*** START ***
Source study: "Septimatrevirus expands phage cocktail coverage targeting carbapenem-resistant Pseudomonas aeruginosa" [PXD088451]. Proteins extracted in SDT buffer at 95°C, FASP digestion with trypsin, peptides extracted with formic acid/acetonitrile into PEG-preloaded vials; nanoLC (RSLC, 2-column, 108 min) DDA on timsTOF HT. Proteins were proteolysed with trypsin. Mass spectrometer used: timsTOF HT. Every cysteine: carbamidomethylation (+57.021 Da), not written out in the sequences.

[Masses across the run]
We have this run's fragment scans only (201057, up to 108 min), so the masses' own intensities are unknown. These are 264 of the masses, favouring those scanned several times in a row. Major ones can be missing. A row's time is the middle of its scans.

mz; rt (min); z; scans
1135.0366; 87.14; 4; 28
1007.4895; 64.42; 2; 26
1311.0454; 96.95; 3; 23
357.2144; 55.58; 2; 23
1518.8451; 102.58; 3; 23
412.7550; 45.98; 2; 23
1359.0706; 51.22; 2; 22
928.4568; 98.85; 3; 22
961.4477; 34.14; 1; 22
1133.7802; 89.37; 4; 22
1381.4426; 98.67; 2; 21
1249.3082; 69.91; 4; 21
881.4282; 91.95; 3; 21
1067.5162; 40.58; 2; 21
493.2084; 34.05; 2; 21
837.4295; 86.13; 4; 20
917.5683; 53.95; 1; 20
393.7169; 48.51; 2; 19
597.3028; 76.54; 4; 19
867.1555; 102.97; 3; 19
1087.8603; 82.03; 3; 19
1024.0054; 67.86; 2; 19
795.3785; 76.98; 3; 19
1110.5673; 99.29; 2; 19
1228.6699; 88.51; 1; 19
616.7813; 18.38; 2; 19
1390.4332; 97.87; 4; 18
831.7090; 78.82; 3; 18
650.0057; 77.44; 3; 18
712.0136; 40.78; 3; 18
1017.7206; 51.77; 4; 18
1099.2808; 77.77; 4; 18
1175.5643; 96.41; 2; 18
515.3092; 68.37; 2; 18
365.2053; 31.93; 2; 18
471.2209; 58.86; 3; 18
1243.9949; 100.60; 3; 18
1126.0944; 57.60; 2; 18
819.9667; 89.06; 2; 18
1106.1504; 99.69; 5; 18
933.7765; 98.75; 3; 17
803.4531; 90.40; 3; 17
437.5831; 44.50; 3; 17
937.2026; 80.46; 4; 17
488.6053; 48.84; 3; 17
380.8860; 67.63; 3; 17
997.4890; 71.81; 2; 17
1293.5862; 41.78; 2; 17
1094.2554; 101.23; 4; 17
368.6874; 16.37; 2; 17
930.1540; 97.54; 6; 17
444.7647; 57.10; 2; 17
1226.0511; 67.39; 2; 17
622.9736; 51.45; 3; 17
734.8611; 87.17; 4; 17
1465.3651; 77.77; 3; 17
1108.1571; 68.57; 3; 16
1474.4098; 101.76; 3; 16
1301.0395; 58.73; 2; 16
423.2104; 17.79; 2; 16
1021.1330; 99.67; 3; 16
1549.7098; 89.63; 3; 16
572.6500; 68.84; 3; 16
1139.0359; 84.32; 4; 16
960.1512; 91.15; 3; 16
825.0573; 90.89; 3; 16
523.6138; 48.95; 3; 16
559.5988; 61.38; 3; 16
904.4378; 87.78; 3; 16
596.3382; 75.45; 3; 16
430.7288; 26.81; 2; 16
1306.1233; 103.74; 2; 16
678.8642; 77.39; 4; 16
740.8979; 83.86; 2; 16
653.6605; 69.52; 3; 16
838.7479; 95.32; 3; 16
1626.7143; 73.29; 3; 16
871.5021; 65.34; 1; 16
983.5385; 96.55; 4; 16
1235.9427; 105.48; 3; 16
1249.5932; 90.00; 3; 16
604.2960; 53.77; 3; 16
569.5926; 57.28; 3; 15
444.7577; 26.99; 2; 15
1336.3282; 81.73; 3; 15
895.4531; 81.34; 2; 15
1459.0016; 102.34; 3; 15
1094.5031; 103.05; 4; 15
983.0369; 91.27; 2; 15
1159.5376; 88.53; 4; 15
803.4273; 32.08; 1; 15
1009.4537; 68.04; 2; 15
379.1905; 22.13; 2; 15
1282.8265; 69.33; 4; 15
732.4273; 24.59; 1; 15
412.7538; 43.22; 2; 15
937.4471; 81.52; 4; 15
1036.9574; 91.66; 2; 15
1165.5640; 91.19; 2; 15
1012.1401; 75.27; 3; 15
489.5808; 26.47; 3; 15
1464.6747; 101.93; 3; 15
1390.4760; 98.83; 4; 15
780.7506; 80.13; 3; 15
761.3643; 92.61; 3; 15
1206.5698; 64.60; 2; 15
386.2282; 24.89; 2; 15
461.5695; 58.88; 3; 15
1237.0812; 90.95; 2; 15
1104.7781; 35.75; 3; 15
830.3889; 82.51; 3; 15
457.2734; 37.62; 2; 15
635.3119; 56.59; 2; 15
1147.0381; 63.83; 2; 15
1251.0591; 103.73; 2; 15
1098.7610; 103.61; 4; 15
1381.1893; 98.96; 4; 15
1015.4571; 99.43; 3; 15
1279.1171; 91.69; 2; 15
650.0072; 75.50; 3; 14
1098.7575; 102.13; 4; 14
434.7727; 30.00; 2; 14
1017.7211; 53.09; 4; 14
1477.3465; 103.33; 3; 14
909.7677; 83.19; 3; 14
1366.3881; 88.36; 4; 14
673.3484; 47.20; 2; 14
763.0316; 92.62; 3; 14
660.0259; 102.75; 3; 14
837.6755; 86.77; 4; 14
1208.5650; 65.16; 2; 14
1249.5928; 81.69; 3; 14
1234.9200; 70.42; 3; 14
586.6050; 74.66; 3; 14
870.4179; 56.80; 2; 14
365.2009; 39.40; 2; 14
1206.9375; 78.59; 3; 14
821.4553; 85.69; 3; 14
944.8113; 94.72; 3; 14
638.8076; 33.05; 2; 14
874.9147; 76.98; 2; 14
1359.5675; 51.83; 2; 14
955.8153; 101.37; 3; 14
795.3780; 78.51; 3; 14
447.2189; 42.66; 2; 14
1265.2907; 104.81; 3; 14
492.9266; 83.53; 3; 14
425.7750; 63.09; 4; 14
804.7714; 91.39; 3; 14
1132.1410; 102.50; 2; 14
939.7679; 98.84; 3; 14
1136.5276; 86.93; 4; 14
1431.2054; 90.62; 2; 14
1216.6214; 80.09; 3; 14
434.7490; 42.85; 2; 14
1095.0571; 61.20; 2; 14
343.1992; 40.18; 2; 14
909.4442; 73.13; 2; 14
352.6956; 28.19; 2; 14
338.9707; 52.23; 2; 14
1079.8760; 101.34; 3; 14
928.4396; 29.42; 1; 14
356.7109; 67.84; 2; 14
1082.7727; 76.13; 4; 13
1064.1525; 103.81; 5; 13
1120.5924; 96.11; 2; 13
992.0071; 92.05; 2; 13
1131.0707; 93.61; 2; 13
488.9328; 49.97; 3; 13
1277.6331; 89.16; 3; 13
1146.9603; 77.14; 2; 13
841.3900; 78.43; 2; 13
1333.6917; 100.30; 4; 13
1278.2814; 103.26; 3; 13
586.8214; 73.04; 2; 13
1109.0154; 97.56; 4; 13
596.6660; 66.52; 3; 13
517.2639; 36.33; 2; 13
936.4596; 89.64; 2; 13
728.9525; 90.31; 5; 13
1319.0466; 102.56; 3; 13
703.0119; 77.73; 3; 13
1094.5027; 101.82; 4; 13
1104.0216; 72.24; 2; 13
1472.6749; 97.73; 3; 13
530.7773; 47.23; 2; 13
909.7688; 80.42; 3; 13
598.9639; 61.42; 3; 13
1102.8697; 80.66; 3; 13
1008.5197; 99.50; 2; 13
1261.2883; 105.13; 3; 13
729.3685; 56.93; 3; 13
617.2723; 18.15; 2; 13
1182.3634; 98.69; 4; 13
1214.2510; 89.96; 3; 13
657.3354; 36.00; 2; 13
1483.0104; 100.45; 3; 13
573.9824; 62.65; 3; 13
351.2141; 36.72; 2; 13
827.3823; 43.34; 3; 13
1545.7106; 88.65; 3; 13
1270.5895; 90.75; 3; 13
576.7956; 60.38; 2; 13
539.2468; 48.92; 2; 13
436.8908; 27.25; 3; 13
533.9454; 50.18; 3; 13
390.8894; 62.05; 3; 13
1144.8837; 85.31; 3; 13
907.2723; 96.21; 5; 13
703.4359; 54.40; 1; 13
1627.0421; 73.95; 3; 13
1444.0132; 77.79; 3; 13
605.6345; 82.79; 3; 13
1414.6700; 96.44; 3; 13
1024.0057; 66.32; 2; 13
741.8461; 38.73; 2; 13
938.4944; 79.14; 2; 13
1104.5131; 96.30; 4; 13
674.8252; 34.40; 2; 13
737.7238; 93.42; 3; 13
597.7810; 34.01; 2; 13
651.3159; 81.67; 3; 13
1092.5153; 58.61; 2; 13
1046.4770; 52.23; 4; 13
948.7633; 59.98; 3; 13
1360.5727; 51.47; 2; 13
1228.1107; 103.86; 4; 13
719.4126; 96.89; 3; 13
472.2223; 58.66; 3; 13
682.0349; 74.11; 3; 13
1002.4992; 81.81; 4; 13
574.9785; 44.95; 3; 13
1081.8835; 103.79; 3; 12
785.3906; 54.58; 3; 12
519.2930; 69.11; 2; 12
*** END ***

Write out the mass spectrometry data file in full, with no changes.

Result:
Source study: "Septimatrevirus expands phage cocktail coverage targeting carbapenem-resistant Pseudomonas aeruginosa" [PXD088451]. Proteins extracted in SDT buffer at 95°C, FASP digestion with trypsin, peptides extracted with formic acid/acetonitrile into PEG-preloaded vials; nanoLC (RSLC, 2-column, 108 min) DDA on timsTOF HT. Proteins were proteolysed with trypsin. Mass spectrometer used: timsTOF HT. Every cysteine: carbamidomethylation (+57.021 Da), not written out in the sequences.

[Masses across the run]
We have this run's fragment scans only (201057, up to 108 min), so the masses' own intensities are unknown. These are 264 of the masses, favouring those scanned several times in a row. Major ones can be missing. A row's time is the middle of its scans.

mz; rt (min); z; scans
1135.0366; 87.14; 4; 28
1007.4895; 64.42; 2; 26
1311.0454; 96.95; 3; 23
357.2144; 55.58; 2; 23
1518.8451; 102.58; 3; 23
412.7550; 45.98; 2; 23
1359.0706; 51.22; 2; 22
928.4568; 98.85; 3; 22
961.4477; 34.14; 1; 22
1133.7802; 89.37; 4; 22
1381.4426; 98.67; 2; 21
1249.3082; 69.91; 4; 21
881.4282; 91.95; 3; 21
1067.5162; 40.58; 2; 21
493.2084; 34.05; 2; 21
837.4295; 86.13; 4; 20
917.5683; 53.95; 1; 20
393.7169; 48.51; 2; 19
597.3028; 76.54; 4; 19
867.1555; 102.97; 3; 19
1087.8603; 82.03; 3; 19
1024.0054; 67.86; 2; 19
795.3785; 76.98; 3; 19
1110.5673; 99.29; 2; 19
1228.6699; 88.51; 1; 19
616.7813; 18.38; 2; 19
1390.4332; 97.87; 4; 18
831.7090; 78.82; 3; 18
650.0057; 77.44; 3; 18
712.0136; 40.78; 3; 18
1017.7206; 51.77; 4; 18
1099.2808; 77.77; 4; 18
1175.5643; 96.41; 2; 18
515.3092; 68.37; 2; 18
365.2053; 31.93; 2; 18
471.2209; 58.86; 3; 18
1243.9949; 100.60; 3; 18
1126.0944; 57.60; 2; 18
819.9667; 89.06; 2; 18
1106.1504; 99.69; 5; 18
933.7765; 98.75; 3; 17
803.4531; 90.40; 3; 17
437.5831; 44.50; 3; 17
937.2026; 80.46; 4; 17
488.6053; 48.84; 3; 17
380.8860; 67.63; 3; 17
997.4890; 71.81; 2; 17
1293.5862; 41.78; 2; 17
1094.2554; 101.23; 4; 17
368.6874; 16.37; 2; 17
930.1540; 97.54; 6; 17
444.7647; 57.10; 2; 17
1226.0511; 67.39; 2; 17
622.9736; 51.45; 3; 17
734.8611; 87.17; 4; 17
1465.3651; 77.77; 3; 17
1108.1571; 68.57; 3; 16
1474.4098; 101.76; 3; 16
1301.0395; 58.73; 2; 16
423.2104; 17.79; 2; 16
1021.1330; 99.67; 3; 16
1549.7098; 89.63; 3; 16
572.6500; 68.84; 3; 16
1139.0359; 84.32; 4; 16
960.1512; 91.15; 3; 16
825.0573; 90.89; 3; 16
523.6138; 48.95; 3; 16
559.5988; 61.38; 3; 16
904.4378; 87.78; 3; 16
596.3382; 75.45; 3; 16
430.7288; 26.81; 2; 16
1306.1233; 103.74; 2; 16
678.8642; 77.39; 4; 16
740.8979; 83.86; 2; 16
653.6605; 69.52; 3; 16
838.7479; 95.32; 3; 16
1626.7143; 73.29; 3; 16
871.5021; 65.34; 1; 16
983.5385; 96.55; 4; 16
1235.9427; 105.48; 3; 16
1249.5932; 90.00; 3; 16
604.2960; 53.77; 3; 16
569.5926; 57.28; 3; 15
444.7577; 26.99; 2; 15
1336.3282; 81.73; 3; 15
895.4531; 81.34; 2; 15
1459.0016; 102.34; 3; 15
1094.5031; 103.05; 4; 15
983.0369; 91.27; 2; 15
1159.5376; 88.53; 4; 15
803.4273; 32.08; 1; 15
1009.4537; 68.04; 2; 15
379.1905; 22.13; 2; 15
1282.8265; 69.33; 4; 15
732.4273; 24.59; 1; 15
412.7538; 43.22; 2; 15
937.4471; 81.52; 4; 15
1036.9574; 91.66; 2; 15
1165.5640; 91.19; 2; 15
1012.1401; 75.27; 3; 15
489.5808; 26.47; 3; 15
1464.6747; 101.93; 3; 15
1390.4760; 98.83; 4; 15
780.7506; 80.13; 3; 15
761.3643; 92.61; 3; 15
1206.5698; 64.60; 2; 15
386.2282; 24.89; 2; 15
461.5695; 58.88; 3; 15
1237.0812; 90.95; 2; 15
1104.7781; 35.75; 3; 15
830.3889; 82.51; 3; 15
457.2734; 37.62; 2; 15
635.3119; 56.59; 2; 15
1147.0381; 63.83; 2; 15
1251.0591; 103.73; 2; 15
1098.7610; 103.61; 4; 15
1381.1893; 98.96; 4; 15
1015.4571; 99.43; 3; 15
1279.1171; 91.69; 2; 15
650.0072; 75.50; 3; 14
1098.7575; 102.13; 4; 14
434.7727; 30.00; 2; 14
1017.7211; 53.09; 4; 14
1477.3465; 103.33; 3; 14
909.7677; 83.19; 3; 14
1366.3881; 88.36; 4; 14
673.3484; 47.20; 2; 14
763.0316; 92.62; 3; 14
660.0259; 102.75; 3; 14
837.6755; 86.77; 4; 14
1208.5650; 65.16; 2; 14
1249.5928; 81.69; 3; 14
1234.9200; 70.42; 3; 14
586.6050; 74.66; 3; 14
870.4179; 56.80; 2; 14
365.2009; 39.40; 2; 14
1206.9375; 78.59; 3; 14
821.4553; 85.69; 3; 14
944.8113; 94.72; 3; 14
638.8076; 33.05; 2; 14
874.9147; 76.98; 2; 14
1359.5675; 51.83; 2; 14
955.8153; 101.37; 3; 14
795.3780; 78.51; 3; 14
447.2189; 42.66; 2; 14
1265.2907; 104.81; 3; 14
492.9266; 83.53; 3; 14
425.7750; 63.09; 4; 14
804.7714; 91.39; 3; 14
1132.1410; 102.50; 2; 14
939.7679; 98.84; 3; 14
1136.5276; 86.93; 4; 14
1431.2054; 90.62; 2; 14
1216.6214; 80.09; 3; 14
434.7490; 42.85; 2; 14
1095.0571; 61.20; 2; 14
343.1992; 40.18; 2; 14
909.4442; 73.13; 2; 14
352.6956; 28.19; 2; 14
338.9707; 52.23; 2; 14
1079.8760; 101.34; 3; 14
928.4396; 29.42; 1; 14
356.7109; 67.84; 2; 14
1082.7727; 76.13; 4; 13
1064.1525; 103.81; 5; 13
1120.5924; 96.11; 2; 13
992.0071; 92.05; 2; 13
1131.0707; 93.61; 2; 13
488.9328; 49.97; 3; 13
1277.6331; 89.16; 3; 13
1146.9603; 77.14; 2; 13
841.3900; 78.43; 2; 13
1333.6917; 100.30; 4; 13
1278.2814; 103.26; 3; 13
586.8214; 73.04; 2; 13
1109.0154; 97.56; 4; 13
596.6660; 66.52; 3; 13
517.2639; 36.33; 2; 13
936.4596; 89.64; 2; 13
728.9525; 90.31; 5; 13
1319.0466; 102.56; 3; 13
703.0119; 77.73; 3; 13
1094.5027; 101.82; 4; 13
1104.0216; 72.24; 2; 13
1472.6749; 97.73; 3; 13
530.7773; 47.23; 2; 13
909.7688; 80.42; 3; 13
598.9639; 61.42; 3; 13
1102.8697; 80.66; 3; 13
1008.5197; 99.50; 2; 13
1261.2883; 105.13; 3; 13
729.3685; 56.93; 3; 13
617.2723; 18.15; 2; 13
1182.3634; 98.69; 4; 13
1214.2510; 89.96; 3; 13
657.3354; 36.00; 2; 13
1483.0104; 100.45; 3; 13
573.9824; 62.65; 3; 13
351.2141; 36.72; 2; 13
827.3823; 43.34; 3; 13
1545.7106; 88.65; 3; 13
1270.5895; 90.75; 3; 13
576.7956; 60.38; 2; 13
539.2468; 48.92; 2; 13
436.8908; 27.25; 3; 13
533.9454; 50.18; 3; 13
390.8894; 62.05; 3; 13
1144.8837; 85.31; 3; 13
907.2723; 96.21; 5; 13
703.4359; 54.40; 1; 13
1627.0421; 73.95; 3; 13
1444.0132; 77.79; 3; 13
605.6345; 82.79; 3; 13
1414.6700; 96.44; 3; 13
1024.0057; 66.32; 2; 13
741.8461; 38.73; 2; 13
938.4944; 79.14; 2; 13
1104.5131; 96.30; 4; 13
674.8252; 34.40; 2; 13
737.7238; 93.42; 3; 13
597.7810; 34.01; 2; 13
651.3159; 81.67; 3; 13
1092.5153; 58.61; 2; 13
1046.4770; 52.23; 4; 13
948.7633; 59.98; 3; 13
1360.5727; 51.47; 2; 13
1228.1107; 103.86; 4; 13
719.4126; 96.89; 3; 13
472.2223; 58.66; 3; 13
682.0349; 74.11; 3; 13
1002.4992; 81.81; 4; 13
574.9785; 44.95; 3; 13
1081.8835; 103.79; 3; 12
785.3906; 54.58; 3; 12
519.2930; 69.11; 2; 12